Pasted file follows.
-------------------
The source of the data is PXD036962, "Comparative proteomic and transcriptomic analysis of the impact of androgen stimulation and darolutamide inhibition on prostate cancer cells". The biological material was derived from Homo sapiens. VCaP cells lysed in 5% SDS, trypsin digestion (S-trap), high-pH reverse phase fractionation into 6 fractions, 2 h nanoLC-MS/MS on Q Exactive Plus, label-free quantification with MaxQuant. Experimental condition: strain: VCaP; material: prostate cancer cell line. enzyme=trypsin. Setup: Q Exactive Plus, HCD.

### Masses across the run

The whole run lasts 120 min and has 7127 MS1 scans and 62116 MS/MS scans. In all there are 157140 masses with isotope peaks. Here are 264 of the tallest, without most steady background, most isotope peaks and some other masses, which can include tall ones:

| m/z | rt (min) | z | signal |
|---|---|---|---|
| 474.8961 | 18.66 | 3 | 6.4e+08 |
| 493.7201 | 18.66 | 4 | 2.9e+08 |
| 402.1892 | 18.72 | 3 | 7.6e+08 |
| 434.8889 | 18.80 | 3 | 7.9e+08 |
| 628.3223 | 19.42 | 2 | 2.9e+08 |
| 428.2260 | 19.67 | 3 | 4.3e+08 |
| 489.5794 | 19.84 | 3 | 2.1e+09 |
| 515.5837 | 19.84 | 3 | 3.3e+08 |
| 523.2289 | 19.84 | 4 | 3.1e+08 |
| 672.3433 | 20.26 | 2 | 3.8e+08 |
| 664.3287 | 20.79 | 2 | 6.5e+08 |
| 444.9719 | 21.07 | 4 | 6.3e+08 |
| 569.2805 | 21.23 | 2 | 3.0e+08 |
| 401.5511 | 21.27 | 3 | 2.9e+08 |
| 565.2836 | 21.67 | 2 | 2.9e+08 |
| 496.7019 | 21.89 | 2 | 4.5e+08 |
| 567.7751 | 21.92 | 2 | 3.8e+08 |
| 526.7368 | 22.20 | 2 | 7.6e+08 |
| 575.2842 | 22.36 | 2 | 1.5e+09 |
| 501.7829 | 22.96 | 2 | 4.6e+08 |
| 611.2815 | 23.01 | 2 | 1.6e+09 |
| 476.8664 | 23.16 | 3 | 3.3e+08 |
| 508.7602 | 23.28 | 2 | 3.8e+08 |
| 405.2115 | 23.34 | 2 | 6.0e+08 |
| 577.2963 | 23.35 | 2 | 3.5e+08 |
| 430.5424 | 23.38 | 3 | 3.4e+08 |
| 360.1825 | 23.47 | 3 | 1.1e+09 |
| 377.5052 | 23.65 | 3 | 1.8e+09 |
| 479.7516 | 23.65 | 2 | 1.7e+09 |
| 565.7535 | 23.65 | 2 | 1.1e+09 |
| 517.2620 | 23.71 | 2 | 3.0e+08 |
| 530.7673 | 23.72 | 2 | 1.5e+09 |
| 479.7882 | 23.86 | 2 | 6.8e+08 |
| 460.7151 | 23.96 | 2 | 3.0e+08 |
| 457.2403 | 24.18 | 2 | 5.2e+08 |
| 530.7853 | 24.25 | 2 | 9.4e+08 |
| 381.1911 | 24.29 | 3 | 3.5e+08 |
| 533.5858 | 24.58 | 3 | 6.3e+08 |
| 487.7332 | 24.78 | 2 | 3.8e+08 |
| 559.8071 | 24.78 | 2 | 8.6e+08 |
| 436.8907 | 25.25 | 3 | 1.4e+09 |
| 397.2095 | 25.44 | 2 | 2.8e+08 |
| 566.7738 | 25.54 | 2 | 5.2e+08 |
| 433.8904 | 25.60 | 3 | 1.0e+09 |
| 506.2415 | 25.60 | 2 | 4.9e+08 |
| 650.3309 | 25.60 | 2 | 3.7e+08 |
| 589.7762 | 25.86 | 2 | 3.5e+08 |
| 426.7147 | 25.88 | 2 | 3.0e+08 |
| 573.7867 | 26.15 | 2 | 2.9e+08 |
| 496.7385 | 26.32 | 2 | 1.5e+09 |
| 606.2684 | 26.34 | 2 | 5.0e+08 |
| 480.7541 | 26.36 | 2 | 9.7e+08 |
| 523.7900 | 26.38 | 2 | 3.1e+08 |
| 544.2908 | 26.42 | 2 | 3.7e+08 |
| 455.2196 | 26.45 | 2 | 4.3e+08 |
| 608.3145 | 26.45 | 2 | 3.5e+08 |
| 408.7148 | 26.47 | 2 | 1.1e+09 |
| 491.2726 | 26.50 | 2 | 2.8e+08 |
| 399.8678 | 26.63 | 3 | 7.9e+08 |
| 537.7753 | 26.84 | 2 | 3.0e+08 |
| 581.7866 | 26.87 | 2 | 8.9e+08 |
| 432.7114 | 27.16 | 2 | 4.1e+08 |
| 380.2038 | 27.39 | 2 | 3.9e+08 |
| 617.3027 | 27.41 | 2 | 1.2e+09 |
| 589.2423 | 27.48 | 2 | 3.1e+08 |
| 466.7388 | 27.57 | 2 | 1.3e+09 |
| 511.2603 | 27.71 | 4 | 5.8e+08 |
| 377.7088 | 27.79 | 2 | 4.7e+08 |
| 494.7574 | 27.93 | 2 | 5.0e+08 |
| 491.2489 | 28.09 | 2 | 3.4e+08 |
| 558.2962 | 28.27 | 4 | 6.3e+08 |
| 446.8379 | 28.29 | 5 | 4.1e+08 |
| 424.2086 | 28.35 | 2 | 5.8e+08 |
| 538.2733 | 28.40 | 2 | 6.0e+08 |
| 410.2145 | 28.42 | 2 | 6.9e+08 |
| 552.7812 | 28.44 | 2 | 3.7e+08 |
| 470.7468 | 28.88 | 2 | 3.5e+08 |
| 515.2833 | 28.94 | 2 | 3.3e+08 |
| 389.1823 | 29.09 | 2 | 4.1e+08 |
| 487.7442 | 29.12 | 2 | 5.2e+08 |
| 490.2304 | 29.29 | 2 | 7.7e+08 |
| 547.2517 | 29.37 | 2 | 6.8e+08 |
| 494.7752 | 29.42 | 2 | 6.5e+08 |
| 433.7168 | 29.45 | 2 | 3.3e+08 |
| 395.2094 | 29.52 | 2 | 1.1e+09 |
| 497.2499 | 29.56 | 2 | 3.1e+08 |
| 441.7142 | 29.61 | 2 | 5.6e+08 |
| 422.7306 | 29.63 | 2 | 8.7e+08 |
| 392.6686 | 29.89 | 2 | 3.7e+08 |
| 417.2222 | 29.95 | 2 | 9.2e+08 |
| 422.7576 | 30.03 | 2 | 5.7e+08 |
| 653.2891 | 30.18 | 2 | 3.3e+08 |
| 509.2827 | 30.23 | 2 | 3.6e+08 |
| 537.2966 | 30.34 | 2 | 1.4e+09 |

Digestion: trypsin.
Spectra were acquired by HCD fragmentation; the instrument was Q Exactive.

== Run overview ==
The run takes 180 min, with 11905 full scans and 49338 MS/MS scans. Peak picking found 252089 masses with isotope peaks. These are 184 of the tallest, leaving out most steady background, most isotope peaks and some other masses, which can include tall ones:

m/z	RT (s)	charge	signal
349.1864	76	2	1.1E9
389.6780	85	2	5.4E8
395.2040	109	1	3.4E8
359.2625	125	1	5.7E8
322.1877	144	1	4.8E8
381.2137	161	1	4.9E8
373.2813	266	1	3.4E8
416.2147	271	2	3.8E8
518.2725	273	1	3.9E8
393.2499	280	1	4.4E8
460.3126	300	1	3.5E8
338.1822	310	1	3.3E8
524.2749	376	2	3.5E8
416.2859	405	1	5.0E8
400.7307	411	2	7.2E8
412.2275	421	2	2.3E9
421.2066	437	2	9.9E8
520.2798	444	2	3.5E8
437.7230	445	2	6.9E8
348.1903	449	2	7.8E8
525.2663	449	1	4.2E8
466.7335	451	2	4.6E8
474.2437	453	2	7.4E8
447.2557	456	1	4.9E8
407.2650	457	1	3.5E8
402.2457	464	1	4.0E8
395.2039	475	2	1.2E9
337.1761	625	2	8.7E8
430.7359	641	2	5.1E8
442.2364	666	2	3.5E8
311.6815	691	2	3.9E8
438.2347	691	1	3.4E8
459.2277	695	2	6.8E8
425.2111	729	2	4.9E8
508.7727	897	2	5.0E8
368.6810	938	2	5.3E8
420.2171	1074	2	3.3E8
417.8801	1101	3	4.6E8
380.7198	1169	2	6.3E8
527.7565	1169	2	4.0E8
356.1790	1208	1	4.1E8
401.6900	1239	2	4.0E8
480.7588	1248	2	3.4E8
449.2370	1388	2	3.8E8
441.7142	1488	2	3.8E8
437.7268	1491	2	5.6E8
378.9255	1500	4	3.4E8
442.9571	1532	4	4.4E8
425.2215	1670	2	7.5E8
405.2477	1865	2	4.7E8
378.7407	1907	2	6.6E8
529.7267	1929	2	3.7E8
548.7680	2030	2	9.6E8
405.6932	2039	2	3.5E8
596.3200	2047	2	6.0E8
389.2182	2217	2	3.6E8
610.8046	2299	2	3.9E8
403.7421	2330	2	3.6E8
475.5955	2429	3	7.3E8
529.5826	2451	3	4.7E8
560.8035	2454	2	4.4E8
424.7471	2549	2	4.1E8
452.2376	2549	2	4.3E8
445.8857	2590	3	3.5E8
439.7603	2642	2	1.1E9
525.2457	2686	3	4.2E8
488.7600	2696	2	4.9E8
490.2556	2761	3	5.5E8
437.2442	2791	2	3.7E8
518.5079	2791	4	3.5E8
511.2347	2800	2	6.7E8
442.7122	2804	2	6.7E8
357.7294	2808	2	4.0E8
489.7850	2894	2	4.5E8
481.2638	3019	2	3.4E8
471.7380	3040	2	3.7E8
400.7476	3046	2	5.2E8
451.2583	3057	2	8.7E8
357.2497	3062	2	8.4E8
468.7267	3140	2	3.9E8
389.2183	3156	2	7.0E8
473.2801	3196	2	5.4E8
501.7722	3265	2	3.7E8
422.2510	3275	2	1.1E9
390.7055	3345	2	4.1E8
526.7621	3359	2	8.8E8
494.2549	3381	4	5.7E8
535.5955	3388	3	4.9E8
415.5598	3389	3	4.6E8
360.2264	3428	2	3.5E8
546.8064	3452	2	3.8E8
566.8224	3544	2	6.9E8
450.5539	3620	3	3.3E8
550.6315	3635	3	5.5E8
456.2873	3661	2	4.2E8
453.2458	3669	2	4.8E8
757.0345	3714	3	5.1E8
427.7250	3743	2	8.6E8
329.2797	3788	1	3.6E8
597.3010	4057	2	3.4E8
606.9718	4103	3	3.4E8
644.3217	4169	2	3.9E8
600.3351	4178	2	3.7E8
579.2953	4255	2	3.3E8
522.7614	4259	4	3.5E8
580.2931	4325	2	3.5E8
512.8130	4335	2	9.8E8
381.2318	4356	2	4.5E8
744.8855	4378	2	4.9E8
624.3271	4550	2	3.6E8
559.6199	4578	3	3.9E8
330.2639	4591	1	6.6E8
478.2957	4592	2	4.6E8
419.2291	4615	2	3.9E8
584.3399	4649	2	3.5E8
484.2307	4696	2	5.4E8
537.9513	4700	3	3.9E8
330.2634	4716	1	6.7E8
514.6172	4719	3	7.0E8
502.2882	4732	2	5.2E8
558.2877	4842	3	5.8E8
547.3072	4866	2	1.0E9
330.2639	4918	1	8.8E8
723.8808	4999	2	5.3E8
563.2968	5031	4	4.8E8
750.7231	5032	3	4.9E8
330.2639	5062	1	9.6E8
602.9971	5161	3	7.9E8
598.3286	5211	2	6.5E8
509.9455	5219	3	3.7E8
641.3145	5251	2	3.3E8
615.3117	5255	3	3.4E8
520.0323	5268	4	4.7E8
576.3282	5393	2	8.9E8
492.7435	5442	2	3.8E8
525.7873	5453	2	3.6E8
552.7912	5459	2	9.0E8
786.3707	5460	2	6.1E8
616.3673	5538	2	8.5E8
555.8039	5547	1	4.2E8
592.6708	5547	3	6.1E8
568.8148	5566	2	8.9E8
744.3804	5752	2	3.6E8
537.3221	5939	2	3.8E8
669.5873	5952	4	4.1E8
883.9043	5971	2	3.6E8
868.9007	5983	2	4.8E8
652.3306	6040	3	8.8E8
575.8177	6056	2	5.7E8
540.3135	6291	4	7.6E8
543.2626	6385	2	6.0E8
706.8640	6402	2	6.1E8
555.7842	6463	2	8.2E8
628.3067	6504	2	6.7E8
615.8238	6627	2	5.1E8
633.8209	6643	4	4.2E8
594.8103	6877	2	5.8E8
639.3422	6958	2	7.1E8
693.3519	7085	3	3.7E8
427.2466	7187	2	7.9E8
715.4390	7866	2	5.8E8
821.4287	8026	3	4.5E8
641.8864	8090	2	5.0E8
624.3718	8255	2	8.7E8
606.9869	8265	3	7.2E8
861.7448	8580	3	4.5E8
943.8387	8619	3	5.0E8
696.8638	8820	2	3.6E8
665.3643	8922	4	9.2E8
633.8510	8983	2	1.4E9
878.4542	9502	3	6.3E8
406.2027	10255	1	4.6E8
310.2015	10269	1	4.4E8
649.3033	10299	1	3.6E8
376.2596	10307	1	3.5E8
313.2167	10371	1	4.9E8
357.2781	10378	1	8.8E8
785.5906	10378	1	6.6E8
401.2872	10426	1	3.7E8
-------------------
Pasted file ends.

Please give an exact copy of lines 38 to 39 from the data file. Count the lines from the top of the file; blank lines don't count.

| 479.7882 | 23.86 | 2 | 6.8e+08 |
| 460.7151 | 23.96 | 2 | 3.0e+08 |